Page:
Pakistan Security Brief
Pakistan Security Brief – June 23, 2010
Pakistani intelligence reports that militants publicly fundraise in Punjab; State Department to designate Tehrik-e-Taliban Pakistan a foreign terrorist organization; Pakistani court concludes trial of Virginia 5, verdict expected Thursday; 24 militants killed in Upper Orakzai Agency; Kyber-Pakhtunkhwa government denies entry to 50 NATO supply trucks; U.K. wants long-term relationship with Pakistan, pledges 665 million pounds; seven people, including political figures killed in Karachi violence; “bin-Laden hunter” returns to U.S.; Swat officials deny the existence of “no-go” areas.
Pakistan’s intelligence agencies are reporting that militant groups in Punjab province are publicly fundraising during religious and other ceremonies. According to sources in the Interior Ministry, the report names at least 17 banned militant groups fundraising in Punjab. The report further says that among these groups, an organization identified as the “Ghazi Force” is most active. The group has carried out several attacks against civil and military targets in Punjab and works closely with Tehrik-e-Taliban Pakistan. Their activities occur predominantly in the cities of Rawalpindi, Attock, Chakwal, Pind Dadan Khan, Mandi Bahauddin, Kharian, Faisalabad and Gujranwala.
In a statement issued in Washington, four U.S. senators urged the State Department to designate the Pakistani Taliban (TTP) as a “foreign terrorist organization.” This comes after Faisal Shahzad, a 30-year-old Pakistani-American, admitted being trained by the TTP to carry out the failed attempt to detonate a car-bomb in Times Square on May 1.The senators – all from New York and New Jersey – said they would introduce the legislation required to add the TTP to an official list of terrorist groups. Despite the group’s history, the State Department has yet to add the organization to an official list of terrorist groups.
The Sargodha Anti-Terrorism Court on Wednesday concluded the trial of five U.S. nationals suspected of having links to militants. The suspects were arrested on December 9, 2009 for allegedly trying to join Taliban militants in the fight against the U.S. in Afghanistan. They deny the accusations, claiming they came to Pakistan to attend a wedding and do humanitarian work in Afghanistan. The verdict is expected to be announced on Thursday.
At least 24 militants were killed on Wednesday in Upper Orakzai Agency in clashes with security forces, according to Frontier Corps sources. Militants attacked a security checkpoint around 11a.m. with small arms and rockets propelled grenades. Wednesday’s clashes, which also killed one soldier and wounded nine others, occurred in the militant stronghold of Djabori that was captured by the security forces last month. On Tuesday, 38 militants and four soldiers were killed in Orakzai, according to official sources. Warplanes bombed suspected militant positions in in Nandar Mela, Petavky and Sturkillay villages in northern Orakzai.
The provincial government of Kyber-Pakhtoonkhaw denied entry to 50 container trucks carrying NATO supplies on Wednesday. According to sources, the vehicles stopped at Attock Bridge after intelligence agencies informed the local government that the convoy was under threat of militant attack. Senior Minister of Khyber Pakhtunkhwa Bashir Ahmed Bilour said there was no ban on NATO vehicles in the province and the move was only a precautionary measure.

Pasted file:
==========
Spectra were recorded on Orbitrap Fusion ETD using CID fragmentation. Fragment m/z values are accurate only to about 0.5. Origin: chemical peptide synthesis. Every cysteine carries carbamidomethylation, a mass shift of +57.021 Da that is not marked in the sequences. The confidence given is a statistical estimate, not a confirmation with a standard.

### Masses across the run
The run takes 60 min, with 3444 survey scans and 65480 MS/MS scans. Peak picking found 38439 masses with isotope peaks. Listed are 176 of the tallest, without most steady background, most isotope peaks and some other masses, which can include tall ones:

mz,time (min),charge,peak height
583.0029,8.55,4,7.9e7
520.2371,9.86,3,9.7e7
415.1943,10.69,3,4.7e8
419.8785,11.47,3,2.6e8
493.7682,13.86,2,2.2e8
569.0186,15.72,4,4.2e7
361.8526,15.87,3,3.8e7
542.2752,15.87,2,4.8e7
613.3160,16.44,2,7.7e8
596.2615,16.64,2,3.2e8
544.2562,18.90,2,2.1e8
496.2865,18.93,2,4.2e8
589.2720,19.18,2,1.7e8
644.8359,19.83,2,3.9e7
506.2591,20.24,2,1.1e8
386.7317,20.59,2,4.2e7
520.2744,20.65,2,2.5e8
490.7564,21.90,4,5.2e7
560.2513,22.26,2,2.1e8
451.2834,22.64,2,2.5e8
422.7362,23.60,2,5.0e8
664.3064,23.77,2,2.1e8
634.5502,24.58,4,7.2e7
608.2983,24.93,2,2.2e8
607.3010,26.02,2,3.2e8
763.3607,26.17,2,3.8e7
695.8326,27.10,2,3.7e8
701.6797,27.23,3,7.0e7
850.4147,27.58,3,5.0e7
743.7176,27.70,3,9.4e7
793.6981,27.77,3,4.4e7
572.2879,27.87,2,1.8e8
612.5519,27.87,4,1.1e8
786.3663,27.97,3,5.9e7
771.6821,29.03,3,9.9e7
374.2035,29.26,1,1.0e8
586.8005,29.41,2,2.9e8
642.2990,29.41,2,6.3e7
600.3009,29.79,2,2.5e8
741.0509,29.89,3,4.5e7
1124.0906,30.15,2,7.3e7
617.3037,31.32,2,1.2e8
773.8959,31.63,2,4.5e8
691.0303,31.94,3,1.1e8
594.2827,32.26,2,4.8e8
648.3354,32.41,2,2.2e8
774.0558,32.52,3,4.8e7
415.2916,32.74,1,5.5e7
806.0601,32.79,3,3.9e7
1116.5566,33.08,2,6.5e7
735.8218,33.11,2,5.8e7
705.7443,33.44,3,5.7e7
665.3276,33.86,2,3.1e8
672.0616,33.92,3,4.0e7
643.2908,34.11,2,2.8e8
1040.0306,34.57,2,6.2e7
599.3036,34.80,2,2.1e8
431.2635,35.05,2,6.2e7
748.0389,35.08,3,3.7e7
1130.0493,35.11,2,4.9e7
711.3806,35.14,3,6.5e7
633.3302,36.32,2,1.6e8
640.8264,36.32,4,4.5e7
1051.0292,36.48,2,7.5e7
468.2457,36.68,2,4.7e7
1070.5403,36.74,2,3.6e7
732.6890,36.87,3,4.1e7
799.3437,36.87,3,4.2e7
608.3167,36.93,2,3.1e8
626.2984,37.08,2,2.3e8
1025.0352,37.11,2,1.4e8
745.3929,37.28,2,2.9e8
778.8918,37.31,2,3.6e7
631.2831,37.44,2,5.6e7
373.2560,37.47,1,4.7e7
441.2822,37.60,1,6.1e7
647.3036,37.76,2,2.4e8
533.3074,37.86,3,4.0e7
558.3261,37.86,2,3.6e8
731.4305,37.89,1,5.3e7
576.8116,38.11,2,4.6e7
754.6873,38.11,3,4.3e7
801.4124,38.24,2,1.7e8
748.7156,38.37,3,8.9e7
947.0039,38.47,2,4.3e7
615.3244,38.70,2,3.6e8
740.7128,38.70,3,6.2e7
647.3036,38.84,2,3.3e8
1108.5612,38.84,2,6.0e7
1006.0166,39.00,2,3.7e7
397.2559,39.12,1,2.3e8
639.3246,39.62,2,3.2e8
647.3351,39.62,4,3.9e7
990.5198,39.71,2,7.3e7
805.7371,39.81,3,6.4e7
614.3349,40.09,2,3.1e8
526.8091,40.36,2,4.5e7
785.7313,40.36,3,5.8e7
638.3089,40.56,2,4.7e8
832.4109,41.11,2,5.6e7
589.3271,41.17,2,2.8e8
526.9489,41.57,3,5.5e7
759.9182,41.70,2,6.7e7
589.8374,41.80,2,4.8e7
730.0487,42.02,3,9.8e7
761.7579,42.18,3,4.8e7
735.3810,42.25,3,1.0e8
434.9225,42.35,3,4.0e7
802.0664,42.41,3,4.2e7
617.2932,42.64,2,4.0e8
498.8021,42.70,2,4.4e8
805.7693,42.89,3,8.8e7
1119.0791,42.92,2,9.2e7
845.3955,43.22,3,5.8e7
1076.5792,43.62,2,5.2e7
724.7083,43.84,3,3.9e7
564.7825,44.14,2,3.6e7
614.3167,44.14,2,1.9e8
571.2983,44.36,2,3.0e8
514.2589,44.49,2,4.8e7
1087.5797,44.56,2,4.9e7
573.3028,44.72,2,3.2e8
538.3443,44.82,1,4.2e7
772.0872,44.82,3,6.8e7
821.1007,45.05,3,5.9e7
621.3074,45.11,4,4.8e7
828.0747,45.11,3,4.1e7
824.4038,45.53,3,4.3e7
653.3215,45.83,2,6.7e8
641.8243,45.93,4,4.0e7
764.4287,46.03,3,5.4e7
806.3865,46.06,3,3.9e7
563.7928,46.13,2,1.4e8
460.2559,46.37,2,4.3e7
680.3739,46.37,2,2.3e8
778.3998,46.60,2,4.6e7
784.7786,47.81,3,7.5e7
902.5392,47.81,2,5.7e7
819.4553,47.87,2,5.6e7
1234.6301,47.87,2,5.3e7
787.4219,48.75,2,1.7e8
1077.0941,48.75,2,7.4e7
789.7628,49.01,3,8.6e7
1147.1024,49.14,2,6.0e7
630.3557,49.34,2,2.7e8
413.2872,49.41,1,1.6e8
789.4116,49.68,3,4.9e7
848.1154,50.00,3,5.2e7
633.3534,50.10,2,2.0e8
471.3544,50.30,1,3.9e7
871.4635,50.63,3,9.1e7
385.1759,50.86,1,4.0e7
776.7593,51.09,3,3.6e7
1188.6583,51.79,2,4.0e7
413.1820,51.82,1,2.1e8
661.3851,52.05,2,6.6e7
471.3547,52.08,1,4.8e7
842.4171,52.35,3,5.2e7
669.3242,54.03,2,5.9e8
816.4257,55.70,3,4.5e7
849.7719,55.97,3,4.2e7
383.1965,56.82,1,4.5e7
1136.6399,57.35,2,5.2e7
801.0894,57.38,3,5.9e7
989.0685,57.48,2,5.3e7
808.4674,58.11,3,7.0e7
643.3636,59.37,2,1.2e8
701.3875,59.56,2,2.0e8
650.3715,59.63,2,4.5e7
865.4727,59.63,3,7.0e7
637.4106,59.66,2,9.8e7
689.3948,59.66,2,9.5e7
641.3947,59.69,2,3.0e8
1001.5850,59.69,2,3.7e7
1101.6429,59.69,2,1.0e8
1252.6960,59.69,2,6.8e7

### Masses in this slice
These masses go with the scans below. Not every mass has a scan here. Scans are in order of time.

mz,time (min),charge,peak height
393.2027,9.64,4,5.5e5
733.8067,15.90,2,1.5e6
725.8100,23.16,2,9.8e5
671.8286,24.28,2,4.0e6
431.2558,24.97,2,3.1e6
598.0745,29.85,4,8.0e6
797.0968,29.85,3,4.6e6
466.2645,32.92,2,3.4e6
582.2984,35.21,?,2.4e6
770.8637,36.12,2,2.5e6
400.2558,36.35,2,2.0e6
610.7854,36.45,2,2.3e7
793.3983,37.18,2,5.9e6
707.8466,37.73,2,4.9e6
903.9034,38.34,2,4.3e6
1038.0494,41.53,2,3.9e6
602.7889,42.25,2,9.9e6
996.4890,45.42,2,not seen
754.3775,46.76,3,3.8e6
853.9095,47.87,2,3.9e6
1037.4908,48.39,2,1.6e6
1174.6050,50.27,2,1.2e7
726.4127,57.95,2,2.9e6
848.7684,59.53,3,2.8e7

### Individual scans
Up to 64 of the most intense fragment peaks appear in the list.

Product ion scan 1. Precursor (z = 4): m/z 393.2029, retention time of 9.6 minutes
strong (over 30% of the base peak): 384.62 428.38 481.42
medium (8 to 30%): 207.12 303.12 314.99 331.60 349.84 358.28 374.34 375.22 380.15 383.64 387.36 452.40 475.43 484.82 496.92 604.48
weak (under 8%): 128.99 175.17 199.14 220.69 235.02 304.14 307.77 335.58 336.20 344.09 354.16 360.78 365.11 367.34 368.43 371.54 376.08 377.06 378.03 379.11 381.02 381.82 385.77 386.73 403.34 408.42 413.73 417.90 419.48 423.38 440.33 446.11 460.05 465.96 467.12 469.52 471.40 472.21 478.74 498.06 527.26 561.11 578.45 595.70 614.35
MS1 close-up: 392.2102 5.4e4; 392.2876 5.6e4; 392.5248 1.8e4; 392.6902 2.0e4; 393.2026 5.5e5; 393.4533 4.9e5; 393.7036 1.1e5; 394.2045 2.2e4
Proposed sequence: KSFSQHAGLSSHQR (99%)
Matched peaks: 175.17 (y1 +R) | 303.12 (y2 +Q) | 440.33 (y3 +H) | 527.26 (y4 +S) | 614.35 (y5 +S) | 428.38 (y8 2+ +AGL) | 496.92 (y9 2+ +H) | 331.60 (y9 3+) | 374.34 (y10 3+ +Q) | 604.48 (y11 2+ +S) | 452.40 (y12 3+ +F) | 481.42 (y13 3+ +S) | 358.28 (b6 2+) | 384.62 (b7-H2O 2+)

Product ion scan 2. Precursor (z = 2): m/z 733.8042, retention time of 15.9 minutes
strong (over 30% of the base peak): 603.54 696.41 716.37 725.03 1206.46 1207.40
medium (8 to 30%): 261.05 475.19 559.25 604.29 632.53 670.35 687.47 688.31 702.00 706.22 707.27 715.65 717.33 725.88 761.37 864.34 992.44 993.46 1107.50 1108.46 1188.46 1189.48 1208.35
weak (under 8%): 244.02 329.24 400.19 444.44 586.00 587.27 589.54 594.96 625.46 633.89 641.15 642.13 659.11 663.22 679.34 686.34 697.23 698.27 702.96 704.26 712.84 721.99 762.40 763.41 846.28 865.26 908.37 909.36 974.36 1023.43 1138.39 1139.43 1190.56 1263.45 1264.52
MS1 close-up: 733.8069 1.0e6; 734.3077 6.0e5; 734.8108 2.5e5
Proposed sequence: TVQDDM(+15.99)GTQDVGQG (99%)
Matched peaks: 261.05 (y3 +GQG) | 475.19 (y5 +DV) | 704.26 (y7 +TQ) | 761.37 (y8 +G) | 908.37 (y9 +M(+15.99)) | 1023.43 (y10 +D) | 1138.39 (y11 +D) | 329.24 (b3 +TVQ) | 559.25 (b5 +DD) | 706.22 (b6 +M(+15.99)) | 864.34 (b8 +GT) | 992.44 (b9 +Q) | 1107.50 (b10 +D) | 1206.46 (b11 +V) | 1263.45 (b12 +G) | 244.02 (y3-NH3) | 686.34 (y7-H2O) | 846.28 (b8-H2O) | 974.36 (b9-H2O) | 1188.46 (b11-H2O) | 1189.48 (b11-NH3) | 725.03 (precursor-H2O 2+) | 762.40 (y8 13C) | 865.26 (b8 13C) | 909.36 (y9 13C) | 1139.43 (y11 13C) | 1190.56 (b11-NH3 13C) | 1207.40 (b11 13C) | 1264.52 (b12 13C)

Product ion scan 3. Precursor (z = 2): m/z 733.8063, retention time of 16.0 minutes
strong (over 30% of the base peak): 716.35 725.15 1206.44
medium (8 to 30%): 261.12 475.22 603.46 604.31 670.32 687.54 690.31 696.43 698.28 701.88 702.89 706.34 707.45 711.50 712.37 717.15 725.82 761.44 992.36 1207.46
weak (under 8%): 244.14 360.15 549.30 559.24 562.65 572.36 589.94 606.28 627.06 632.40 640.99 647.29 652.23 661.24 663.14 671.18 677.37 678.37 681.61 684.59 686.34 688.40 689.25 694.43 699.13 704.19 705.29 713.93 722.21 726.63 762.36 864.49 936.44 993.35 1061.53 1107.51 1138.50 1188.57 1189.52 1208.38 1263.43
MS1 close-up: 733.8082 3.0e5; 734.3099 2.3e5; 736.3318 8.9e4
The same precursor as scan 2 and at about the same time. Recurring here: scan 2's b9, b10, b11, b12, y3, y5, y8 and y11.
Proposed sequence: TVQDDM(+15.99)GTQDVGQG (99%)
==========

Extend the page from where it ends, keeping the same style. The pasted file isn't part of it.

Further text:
The British Foreign Secretary William Hague said on Wednesday that the new government views Pakistan as a long-term strategic partner and desires “deeper” and “stronger” relations in all areas. Mr. Hague, who was in Pakistan for a three-day official visit, also pledged 665 million pounds in economic assistance over a four year period. During a joint press conference with Pakistan’s Foreign Minister Shah Mahmood Qureshi in Islamabad, Mr. Hague praised the sacrifices Pakistan has made in fighting terrorism and spoke highly of the one million Pakistani-born diaspora in the U.K. The Foreign Secretary reiterated that his country support the U.N. Security Council resolution on Iran, but said that the new government would not interfere in any sovereign decision of Pakistan.
At least seven people were killed and a dozen injured in Karachi on Tuesday. According to sources, a vehicle carrying four men was attacked in the Korangi Industrial Area, killing Pakistan People’s Party (PPP) leader Naseem Haider and Jeay Sindh Qaumi Mahaz (JSQM) leaders Muhammad Bakhsh Kalmati and Muhammad Farman. In another incident, Awami National Party (ANP) activist Raza Khan was killed by gunmen in Orange Town. Meanwhile, lawmakers belonging to the ANP criticized the provincial government for failing to bring an end to targeted killings in the city and stressed that the anti-terror laws needed to be amended to effectively combat this terrorism. 
Bin Laden Hunter
The U.S. national detained last week in Pakistan while supposedly hunting Osama bin-Laden has been sent back to the United States without being charged, a source close to Gary Faulkner’s family told CNN on Tuesday. Faulkner was interrogated by Pakistani authorities and received a medical exam during which a Pakistani doctor determined that he has psychological problems.
Deputy Inspector General of Police Qazi Jamilur Rahman denies that there is a “no-go” area and reiterated that tourists are welcome to visit the scenic Swat Valley. The official said search operations and raids were ongoing to rid Swat Valley of terrorism completely. Tourists have already begun visiting Swat in small numbers, although their number is likely to increase with the passage of time. “We are making all-out efforts to facilitate their visits and make Swat a tourist heaven once again,” said Rahman.